Germany has sent out mixed messages over its relationship with Russia in recent weeks, showing how carefully the country feels it needs to tread so it doesn't alienate a neighbor and key trading partner.
While the country recently joined with other global powers in condemning an attack on a former Russian double agent who was poisoned, along with his daughter, in the U.K. at the start of March, it has also tried to keep the peace diplomatically.
German Chancellor Angela Merkel, who grew up in Communist East Germany and is a fluent Russian speaker, sent congratulations to Russian President Vladimir Putin on Monday after his latest election win, despite the vote being seen as lacking real political plurality and riven with irregularities.
The mixed messages come as European Union leaders meet in Brussels on Thursday, where there is an expectation that leaders will again express solidarity with Britain after the attack, which saw a Russian-made nerve agent used on British soil.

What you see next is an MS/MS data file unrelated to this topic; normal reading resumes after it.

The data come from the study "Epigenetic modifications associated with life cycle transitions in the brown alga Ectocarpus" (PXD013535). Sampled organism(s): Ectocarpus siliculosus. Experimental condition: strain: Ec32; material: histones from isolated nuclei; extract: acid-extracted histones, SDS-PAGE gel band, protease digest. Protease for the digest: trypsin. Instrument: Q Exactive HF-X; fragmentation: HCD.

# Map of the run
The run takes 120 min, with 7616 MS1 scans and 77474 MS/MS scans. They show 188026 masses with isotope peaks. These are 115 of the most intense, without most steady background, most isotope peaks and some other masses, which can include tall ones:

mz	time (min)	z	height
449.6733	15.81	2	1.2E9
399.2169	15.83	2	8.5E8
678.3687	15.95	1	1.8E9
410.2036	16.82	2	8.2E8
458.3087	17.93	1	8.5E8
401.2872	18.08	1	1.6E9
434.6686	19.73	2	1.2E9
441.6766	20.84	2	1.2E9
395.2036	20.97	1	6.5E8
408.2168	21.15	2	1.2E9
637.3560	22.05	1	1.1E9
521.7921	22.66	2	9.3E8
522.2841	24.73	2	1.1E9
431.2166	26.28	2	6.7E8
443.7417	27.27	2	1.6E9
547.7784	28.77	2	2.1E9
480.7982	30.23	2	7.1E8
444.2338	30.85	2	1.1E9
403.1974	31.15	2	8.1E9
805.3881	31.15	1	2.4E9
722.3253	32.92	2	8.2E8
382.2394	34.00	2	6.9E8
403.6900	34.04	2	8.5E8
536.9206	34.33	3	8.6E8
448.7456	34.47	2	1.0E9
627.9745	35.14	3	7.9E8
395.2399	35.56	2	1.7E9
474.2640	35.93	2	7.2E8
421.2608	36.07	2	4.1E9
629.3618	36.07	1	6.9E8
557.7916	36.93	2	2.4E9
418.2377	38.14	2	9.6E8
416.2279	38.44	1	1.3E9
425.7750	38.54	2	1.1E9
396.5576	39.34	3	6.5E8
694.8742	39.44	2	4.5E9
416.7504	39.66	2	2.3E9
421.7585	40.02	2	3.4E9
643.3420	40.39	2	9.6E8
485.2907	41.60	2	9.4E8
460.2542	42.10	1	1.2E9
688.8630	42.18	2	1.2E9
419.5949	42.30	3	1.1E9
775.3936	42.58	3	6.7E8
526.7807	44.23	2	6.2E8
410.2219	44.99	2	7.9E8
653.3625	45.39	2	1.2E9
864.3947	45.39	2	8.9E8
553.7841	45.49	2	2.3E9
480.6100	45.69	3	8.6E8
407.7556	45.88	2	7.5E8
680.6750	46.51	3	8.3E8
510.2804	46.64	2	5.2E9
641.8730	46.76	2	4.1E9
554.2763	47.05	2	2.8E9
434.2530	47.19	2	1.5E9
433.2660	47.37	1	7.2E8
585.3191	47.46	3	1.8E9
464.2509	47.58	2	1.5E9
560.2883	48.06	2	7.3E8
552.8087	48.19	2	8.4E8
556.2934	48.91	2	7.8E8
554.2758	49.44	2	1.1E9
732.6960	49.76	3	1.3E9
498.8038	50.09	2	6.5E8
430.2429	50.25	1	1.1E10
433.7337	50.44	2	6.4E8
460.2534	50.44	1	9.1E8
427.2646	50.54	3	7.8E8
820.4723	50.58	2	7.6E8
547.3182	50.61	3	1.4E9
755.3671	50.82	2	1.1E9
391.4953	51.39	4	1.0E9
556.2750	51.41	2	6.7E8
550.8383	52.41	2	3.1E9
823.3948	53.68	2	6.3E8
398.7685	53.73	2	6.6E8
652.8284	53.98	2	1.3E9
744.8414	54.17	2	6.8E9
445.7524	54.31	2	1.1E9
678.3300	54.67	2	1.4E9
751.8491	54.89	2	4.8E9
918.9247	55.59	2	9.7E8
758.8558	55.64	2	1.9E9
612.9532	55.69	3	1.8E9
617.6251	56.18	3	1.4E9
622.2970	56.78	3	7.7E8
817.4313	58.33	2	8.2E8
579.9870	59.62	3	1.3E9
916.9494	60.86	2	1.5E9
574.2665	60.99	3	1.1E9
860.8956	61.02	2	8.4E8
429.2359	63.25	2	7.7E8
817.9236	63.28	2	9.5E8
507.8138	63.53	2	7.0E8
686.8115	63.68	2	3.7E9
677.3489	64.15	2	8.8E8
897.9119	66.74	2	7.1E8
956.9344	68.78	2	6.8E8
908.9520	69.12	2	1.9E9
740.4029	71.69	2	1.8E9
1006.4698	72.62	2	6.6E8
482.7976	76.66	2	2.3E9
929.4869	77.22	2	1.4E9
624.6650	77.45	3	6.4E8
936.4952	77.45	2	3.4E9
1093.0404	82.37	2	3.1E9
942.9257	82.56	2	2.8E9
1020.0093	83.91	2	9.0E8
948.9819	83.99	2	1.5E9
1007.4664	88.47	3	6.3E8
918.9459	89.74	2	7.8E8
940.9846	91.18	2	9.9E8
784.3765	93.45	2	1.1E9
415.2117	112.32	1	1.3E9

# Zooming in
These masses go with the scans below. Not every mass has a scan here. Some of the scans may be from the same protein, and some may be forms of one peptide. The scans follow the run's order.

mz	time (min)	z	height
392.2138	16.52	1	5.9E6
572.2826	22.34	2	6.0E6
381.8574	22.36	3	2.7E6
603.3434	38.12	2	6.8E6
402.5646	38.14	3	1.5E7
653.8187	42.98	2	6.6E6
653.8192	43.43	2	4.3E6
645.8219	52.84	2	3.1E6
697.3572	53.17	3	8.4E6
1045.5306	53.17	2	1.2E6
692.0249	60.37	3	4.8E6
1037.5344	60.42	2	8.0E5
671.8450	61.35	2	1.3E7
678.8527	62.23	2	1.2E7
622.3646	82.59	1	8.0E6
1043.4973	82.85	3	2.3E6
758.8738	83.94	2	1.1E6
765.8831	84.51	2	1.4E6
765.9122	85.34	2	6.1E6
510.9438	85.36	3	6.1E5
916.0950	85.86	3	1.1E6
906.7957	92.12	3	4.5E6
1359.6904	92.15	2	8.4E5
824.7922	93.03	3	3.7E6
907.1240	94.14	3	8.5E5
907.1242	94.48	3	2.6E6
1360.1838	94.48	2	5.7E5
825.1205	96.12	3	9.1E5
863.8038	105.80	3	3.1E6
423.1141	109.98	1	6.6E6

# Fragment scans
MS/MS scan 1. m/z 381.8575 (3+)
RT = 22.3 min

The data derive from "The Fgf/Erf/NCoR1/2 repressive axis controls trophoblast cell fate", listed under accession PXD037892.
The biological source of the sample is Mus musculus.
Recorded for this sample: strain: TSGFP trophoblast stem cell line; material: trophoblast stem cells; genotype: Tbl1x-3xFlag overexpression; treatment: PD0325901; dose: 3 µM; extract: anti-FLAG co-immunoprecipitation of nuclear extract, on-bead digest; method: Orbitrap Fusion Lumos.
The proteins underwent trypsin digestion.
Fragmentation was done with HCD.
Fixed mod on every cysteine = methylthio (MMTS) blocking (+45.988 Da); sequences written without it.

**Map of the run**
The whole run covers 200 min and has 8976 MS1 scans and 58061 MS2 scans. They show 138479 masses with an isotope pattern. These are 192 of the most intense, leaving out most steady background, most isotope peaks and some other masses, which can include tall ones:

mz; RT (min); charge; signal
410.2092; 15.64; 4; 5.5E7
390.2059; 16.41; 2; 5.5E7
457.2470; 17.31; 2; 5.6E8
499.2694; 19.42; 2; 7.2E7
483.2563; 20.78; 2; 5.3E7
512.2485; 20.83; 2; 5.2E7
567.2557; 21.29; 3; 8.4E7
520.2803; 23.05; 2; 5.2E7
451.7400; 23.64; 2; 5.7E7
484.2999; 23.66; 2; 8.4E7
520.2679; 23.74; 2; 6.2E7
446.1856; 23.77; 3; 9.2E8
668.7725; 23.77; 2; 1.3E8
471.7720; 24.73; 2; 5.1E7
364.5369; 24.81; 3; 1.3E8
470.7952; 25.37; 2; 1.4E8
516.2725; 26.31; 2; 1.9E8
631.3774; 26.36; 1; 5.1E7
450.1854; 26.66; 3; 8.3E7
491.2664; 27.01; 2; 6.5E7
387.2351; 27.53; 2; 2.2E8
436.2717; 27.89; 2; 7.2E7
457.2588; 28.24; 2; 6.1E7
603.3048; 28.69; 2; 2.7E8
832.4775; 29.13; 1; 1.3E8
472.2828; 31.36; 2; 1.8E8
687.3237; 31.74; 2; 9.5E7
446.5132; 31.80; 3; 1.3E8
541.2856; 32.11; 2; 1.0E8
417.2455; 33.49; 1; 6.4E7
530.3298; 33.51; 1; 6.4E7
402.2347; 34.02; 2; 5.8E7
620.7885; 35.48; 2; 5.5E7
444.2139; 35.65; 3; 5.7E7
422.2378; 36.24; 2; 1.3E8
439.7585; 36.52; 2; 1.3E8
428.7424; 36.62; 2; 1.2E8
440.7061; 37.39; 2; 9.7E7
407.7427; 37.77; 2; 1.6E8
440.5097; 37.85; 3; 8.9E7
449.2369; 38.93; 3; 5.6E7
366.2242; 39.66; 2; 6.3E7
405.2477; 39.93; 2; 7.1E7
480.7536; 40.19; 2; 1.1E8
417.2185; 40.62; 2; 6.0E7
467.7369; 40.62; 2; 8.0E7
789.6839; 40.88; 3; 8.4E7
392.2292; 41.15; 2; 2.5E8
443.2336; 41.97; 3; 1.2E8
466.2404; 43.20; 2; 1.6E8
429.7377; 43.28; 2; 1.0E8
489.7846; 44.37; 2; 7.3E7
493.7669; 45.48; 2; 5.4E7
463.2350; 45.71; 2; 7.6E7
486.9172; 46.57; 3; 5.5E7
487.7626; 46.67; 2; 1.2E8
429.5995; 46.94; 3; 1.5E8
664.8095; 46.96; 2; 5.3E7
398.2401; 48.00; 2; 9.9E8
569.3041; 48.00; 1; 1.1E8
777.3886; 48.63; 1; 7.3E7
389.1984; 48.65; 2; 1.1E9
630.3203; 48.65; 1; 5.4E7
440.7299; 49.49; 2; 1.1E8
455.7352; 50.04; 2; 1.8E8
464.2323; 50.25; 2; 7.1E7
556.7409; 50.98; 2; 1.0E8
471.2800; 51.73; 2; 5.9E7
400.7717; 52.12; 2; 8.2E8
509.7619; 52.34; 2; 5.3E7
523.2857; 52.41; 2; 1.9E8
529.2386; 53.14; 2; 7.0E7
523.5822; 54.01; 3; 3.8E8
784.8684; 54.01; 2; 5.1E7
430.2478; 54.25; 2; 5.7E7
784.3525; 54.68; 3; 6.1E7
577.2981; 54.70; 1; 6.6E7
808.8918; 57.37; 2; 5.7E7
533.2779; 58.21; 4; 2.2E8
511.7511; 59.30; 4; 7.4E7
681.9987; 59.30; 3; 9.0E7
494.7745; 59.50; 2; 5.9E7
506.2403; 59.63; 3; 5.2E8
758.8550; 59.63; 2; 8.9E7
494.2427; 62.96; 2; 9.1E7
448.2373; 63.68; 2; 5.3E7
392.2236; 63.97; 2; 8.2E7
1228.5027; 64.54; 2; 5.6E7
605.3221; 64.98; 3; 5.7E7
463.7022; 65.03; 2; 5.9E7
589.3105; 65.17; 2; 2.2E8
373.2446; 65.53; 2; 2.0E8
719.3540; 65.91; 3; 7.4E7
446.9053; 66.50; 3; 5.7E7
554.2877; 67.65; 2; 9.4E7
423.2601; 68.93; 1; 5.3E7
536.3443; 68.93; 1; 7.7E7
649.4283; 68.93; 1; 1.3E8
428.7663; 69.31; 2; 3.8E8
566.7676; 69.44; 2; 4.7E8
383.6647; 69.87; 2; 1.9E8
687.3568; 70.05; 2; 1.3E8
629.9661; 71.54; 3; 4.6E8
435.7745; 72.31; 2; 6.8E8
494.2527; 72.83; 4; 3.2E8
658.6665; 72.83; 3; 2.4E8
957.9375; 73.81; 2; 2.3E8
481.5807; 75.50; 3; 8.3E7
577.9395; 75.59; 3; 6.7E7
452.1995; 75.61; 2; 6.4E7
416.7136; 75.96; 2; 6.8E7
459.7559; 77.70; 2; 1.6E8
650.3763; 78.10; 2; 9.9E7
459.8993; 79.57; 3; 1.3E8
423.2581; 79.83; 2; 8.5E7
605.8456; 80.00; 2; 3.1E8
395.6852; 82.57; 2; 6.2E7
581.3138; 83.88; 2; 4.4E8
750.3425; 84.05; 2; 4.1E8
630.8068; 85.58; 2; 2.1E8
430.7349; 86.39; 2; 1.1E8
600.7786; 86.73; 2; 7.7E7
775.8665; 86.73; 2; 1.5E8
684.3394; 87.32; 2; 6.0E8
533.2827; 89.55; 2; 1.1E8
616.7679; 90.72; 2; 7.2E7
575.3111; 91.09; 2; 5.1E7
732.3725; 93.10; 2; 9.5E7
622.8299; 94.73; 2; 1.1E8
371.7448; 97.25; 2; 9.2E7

European Council President Donald Tusk called on his peers to express solidarity with Britain at the summit and Merkel appeared to express such sentiment on Wednesday. She told German lawmakers that the bloc must recognize evidence pointing towards Russian collusion in the attack and that the EU address its future relationship with its powerful neighbor.
"I would be happy if I didn't have to name Russia here, but we can't ignore evidence just because we don't want to call out Russia. That's no way to operate," Merkel told the Bundestag on Wednesday ahead of the EU Council meeting.